The Confluence Part 8

July 22nd, 2011 by Wordsman

You might not think that being late to a meaningless job is anything to be concerned about.  This is probably because you do not know a few key facts about Alexander Abrahamson, Esq.

The first is that Mr. Abrahamson was a morning person.  He had been an early riser for as long as he or his parents could remember—in fact, some believed that he had actually once gotten up before 4 AM on purpose.  He was the first to the office in the morning, which his colleagues often thought meant that he simply loved work.  This was not true.  Mr. Abrahamson loved getting work out of the way; to him there was no better comfort than finishing everything you have to do for the day before the sun has even started to think about setting.

The second is that Mr. Abrahamson, in his role as official supervisor of the summer clerks, was responsible for finding a way to evaluate their performance.  How do you rate the work of those who don’t do any work?  There were many possible options, including interviews, exams, mock trials, and bribes, but all of these involved going down to the 12th floor and spending time with the clerks, time he could be using to get his own work done.  So Mr. Abrahamson chose a method of evaluation that could be gotten out of the way quickly and early in the day: punctuality.  If you were in the office by eight, you were alright in his book.

The third is that Mr. Abrahamson, despite possessing a grandfatherly demeanor, was not someone you wanted to upset.  These days he spent little time in the courtroom, but the other partners loved to tell stories about how he had been the most feared prosecutor in the city in his youth.  Mr. Wachowsky had once told Peter that he was nicknamed “The Floodbringer” because of his ability to reduce witnesses, from widows to lifetime thugs who cracked heads for the mob, to tears in cross-examination.  The combination of alcohol and a very thick accent might have caused Peter to doubt this statement if it hadn’t been immediately—and somewhat fearfully—confirmed by everyone else sitting at the bar.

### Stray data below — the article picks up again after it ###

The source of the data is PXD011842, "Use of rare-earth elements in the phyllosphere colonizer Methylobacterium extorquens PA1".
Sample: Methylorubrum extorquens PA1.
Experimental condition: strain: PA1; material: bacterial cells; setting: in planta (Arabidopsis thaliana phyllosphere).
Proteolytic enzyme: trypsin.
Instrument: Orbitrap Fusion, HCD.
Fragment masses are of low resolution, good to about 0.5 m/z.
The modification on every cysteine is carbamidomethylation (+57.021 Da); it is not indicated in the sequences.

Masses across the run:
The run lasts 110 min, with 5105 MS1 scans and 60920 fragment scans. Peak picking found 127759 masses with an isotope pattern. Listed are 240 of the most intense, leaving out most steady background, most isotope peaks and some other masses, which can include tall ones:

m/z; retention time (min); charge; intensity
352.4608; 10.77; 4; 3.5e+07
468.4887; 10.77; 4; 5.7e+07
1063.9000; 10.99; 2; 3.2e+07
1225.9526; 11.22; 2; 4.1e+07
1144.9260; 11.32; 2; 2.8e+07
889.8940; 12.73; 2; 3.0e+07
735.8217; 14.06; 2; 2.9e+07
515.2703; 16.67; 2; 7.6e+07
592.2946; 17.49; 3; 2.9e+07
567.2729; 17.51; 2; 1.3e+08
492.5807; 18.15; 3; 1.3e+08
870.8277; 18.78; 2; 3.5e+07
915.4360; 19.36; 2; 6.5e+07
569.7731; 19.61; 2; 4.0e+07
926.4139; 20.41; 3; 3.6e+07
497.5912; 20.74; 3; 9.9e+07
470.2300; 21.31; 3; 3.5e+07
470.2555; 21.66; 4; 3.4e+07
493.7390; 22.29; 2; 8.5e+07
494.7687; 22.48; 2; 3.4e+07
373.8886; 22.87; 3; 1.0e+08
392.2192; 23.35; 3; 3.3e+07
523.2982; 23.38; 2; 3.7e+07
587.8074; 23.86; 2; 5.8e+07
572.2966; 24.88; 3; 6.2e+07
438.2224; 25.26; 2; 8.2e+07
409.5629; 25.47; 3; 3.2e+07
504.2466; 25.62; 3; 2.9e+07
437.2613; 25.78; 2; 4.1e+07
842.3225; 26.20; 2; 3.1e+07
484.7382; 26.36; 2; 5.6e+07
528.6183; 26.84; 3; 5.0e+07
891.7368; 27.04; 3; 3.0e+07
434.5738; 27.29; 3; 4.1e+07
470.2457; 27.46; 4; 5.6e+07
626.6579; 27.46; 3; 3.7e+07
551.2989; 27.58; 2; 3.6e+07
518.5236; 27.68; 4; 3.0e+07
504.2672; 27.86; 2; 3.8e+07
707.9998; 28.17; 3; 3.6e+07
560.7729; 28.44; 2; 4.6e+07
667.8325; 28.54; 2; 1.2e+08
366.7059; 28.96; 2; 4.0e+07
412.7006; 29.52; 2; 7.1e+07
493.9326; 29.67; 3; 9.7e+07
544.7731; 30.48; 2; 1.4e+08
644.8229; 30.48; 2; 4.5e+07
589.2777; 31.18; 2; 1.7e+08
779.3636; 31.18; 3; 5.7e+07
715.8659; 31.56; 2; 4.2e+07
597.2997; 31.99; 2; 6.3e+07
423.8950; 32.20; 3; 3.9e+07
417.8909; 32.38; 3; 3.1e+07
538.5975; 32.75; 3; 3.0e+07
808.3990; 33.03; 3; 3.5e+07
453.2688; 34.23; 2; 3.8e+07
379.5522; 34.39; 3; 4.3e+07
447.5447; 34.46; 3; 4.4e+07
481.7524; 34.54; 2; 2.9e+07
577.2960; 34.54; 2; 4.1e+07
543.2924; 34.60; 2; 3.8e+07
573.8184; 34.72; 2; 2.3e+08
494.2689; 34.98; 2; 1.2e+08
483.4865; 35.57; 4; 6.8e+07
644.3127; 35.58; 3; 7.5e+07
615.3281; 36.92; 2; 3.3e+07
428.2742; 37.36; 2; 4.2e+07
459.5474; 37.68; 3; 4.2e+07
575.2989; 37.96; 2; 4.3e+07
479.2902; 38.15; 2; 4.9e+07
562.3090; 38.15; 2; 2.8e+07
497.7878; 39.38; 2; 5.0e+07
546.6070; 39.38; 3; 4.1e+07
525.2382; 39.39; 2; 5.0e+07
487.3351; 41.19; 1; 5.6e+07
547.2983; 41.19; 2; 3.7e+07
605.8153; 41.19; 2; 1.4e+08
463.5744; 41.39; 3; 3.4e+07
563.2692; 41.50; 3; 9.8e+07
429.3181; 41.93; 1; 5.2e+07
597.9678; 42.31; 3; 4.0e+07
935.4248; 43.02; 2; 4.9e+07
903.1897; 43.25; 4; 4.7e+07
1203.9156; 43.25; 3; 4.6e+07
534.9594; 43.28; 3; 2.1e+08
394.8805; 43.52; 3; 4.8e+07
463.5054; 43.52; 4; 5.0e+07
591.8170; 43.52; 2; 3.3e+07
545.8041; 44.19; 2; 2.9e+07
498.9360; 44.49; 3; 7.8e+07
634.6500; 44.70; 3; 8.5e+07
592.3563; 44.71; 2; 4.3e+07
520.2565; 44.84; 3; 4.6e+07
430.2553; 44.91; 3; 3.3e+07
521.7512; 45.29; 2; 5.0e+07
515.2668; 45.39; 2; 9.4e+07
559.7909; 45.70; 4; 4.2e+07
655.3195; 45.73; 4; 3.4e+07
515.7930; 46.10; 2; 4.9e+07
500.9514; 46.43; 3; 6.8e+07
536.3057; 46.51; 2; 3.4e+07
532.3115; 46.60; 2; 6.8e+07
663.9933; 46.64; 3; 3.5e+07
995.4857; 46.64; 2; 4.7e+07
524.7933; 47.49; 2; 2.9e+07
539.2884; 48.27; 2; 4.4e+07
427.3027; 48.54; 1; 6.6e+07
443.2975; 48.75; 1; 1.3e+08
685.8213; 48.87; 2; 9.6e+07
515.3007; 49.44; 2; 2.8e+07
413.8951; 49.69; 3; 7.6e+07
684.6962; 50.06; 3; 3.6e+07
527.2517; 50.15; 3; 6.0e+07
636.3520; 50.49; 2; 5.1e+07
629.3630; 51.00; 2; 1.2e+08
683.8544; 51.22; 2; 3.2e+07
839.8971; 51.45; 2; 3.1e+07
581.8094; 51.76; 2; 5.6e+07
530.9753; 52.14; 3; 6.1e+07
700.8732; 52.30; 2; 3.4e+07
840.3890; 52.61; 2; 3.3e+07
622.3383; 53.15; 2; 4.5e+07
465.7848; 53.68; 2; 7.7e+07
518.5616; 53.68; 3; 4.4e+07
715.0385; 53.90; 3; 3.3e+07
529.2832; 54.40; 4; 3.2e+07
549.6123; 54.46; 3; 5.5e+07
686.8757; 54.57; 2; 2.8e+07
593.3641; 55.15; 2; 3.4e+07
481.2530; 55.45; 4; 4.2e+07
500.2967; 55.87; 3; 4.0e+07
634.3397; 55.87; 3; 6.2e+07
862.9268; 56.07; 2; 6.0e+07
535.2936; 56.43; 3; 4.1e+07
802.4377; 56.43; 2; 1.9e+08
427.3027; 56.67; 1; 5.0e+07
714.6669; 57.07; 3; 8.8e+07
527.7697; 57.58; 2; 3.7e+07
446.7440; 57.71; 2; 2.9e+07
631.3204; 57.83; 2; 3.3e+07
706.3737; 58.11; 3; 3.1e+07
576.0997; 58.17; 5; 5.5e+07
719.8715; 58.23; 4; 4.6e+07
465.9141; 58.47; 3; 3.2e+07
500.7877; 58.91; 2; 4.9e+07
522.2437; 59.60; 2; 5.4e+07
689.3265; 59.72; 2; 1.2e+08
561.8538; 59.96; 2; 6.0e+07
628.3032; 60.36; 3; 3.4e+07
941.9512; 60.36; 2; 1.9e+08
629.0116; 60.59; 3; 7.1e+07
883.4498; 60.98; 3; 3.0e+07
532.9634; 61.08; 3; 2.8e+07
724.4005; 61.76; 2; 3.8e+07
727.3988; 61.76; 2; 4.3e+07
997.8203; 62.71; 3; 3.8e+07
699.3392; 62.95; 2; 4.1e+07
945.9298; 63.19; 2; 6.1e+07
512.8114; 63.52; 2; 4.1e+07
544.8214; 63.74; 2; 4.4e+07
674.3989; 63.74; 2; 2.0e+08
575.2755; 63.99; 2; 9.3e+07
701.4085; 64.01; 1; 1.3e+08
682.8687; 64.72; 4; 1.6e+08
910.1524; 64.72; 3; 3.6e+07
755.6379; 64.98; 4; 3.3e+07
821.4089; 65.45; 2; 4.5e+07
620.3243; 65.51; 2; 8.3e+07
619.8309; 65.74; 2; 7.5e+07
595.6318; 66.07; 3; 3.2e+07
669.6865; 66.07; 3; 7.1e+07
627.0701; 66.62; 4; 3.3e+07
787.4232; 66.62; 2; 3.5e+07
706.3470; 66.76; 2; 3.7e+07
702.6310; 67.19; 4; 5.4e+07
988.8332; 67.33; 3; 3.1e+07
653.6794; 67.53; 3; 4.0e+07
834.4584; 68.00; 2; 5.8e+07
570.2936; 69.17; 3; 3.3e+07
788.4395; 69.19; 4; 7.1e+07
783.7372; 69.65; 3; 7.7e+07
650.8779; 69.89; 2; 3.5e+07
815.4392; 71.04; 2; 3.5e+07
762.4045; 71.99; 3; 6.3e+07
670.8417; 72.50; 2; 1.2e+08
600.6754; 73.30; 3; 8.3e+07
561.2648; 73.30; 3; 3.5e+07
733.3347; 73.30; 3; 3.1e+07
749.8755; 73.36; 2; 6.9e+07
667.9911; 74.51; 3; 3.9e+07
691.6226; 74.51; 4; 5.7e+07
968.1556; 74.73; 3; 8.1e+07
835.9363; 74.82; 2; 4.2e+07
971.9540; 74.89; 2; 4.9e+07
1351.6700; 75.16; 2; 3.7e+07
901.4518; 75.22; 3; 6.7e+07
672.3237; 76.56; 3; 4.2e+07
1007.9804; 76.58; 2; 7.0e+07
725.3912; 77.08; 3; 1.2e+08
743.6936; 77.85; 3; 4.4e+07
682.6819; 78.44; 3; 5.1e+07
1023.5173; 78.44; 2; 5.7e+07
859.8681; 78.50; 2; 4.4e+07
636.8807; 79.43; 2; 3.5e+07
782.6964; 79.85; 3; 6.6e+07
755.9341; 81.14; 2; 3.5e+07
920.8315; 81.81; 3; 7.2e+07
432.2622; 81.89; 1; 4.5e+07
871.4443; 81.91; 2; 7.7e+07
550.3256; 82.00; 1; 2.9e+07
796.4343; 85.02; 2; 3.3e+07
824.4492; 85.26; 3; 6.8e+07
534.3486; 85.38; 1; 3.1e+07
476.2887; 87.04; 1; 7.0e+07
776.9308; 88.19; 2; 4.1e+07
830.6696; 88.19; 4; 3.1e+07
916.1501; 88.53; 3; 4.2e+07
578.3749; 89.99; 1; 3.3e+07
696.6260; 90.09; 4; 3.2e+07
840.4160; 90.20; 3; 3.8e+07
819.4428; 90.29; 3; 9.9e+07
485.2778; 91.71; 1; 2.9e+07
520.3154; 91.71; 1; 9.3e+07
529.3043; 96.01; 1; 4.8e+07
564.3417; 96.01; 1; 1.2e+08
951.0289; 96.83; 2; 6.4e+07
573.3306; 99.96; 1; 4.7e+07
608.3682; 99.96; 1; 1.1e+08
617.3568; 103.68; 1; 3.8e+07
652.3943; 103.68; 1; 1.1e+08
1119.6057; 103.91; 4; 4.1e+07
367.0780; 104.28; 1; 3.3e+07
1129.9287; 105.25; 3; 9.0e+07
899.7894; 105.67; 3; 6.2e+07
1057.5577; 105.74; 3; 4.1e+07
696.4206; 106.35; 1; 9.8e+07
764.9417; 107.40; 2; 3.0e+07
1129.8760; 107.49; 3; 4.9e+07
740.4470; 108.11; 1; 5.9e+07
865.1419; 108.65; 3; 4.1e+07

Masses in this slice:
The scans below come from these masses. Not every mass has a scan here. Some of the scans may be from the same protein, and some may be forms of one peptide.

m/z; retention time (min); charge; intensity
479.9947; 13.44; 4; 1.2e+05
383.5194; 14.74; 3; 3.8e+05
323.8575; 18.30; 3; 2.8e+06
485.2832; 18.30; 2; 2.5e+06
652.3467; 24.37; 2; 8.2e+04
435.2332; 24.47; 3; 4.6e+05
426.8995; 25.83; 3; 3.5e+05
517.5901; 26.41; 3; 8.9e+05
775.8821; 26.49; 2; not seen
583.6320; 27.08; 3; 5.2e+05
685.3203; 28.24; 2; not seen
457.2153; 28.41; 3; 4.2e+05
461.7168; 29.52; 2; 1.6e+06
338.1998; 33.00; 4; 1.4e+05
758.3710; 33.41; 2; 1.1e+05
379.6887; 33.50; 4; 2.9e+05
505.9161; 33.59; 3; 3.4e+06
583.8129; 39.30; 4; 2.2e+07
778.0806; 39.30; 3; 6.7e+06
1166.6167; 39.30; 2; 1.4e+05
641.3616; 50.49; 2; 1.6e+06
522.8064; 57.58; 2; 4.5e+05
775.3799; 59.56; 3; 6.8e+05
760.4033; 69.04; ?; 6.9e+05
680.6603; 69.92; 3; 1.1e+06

Peter didn’t have to check his phone for messages to know that his carpool was long gone.  Calling them at this point would be pointless.  Downtown Crescenton was a tangled web of  one-way streets that seemed like they had been designed to confound invaders rather than promote the flow of traffic.  Trying to turn around during the morning rush hour was like trying to reverse the rotation of the Earth by tying one end of a rope to your waist, the other end to a rock, and pulling.  He would have been better off trying to walk, though he would have had to have been an Olympic sprinter to have a chance of getting there by 8:00 on foot.

Fortunately, Peter was not in any mood to sit around and lament his fate.  He was still fired up from giving the Speech.  It was time for action.  Consequences could be considered later.  Looking could be done after the leap.  He was going to do something he had never done before.

He was going to take the subway to work.

Peter dashed back to his bedroom, seized his briefcase—which contained two legal pads, one blank and one full of largely regrettable attempts to compose poetry on the subject of boredom—and was out the door an instant before the digital microwave clock flipped over to 7:49.  His alarm clock, meanwhile, was learning something that has been true since the time of the ancient Greeks: those who try to mess with fate inevitably (and often circuitously) become those who carry out its will.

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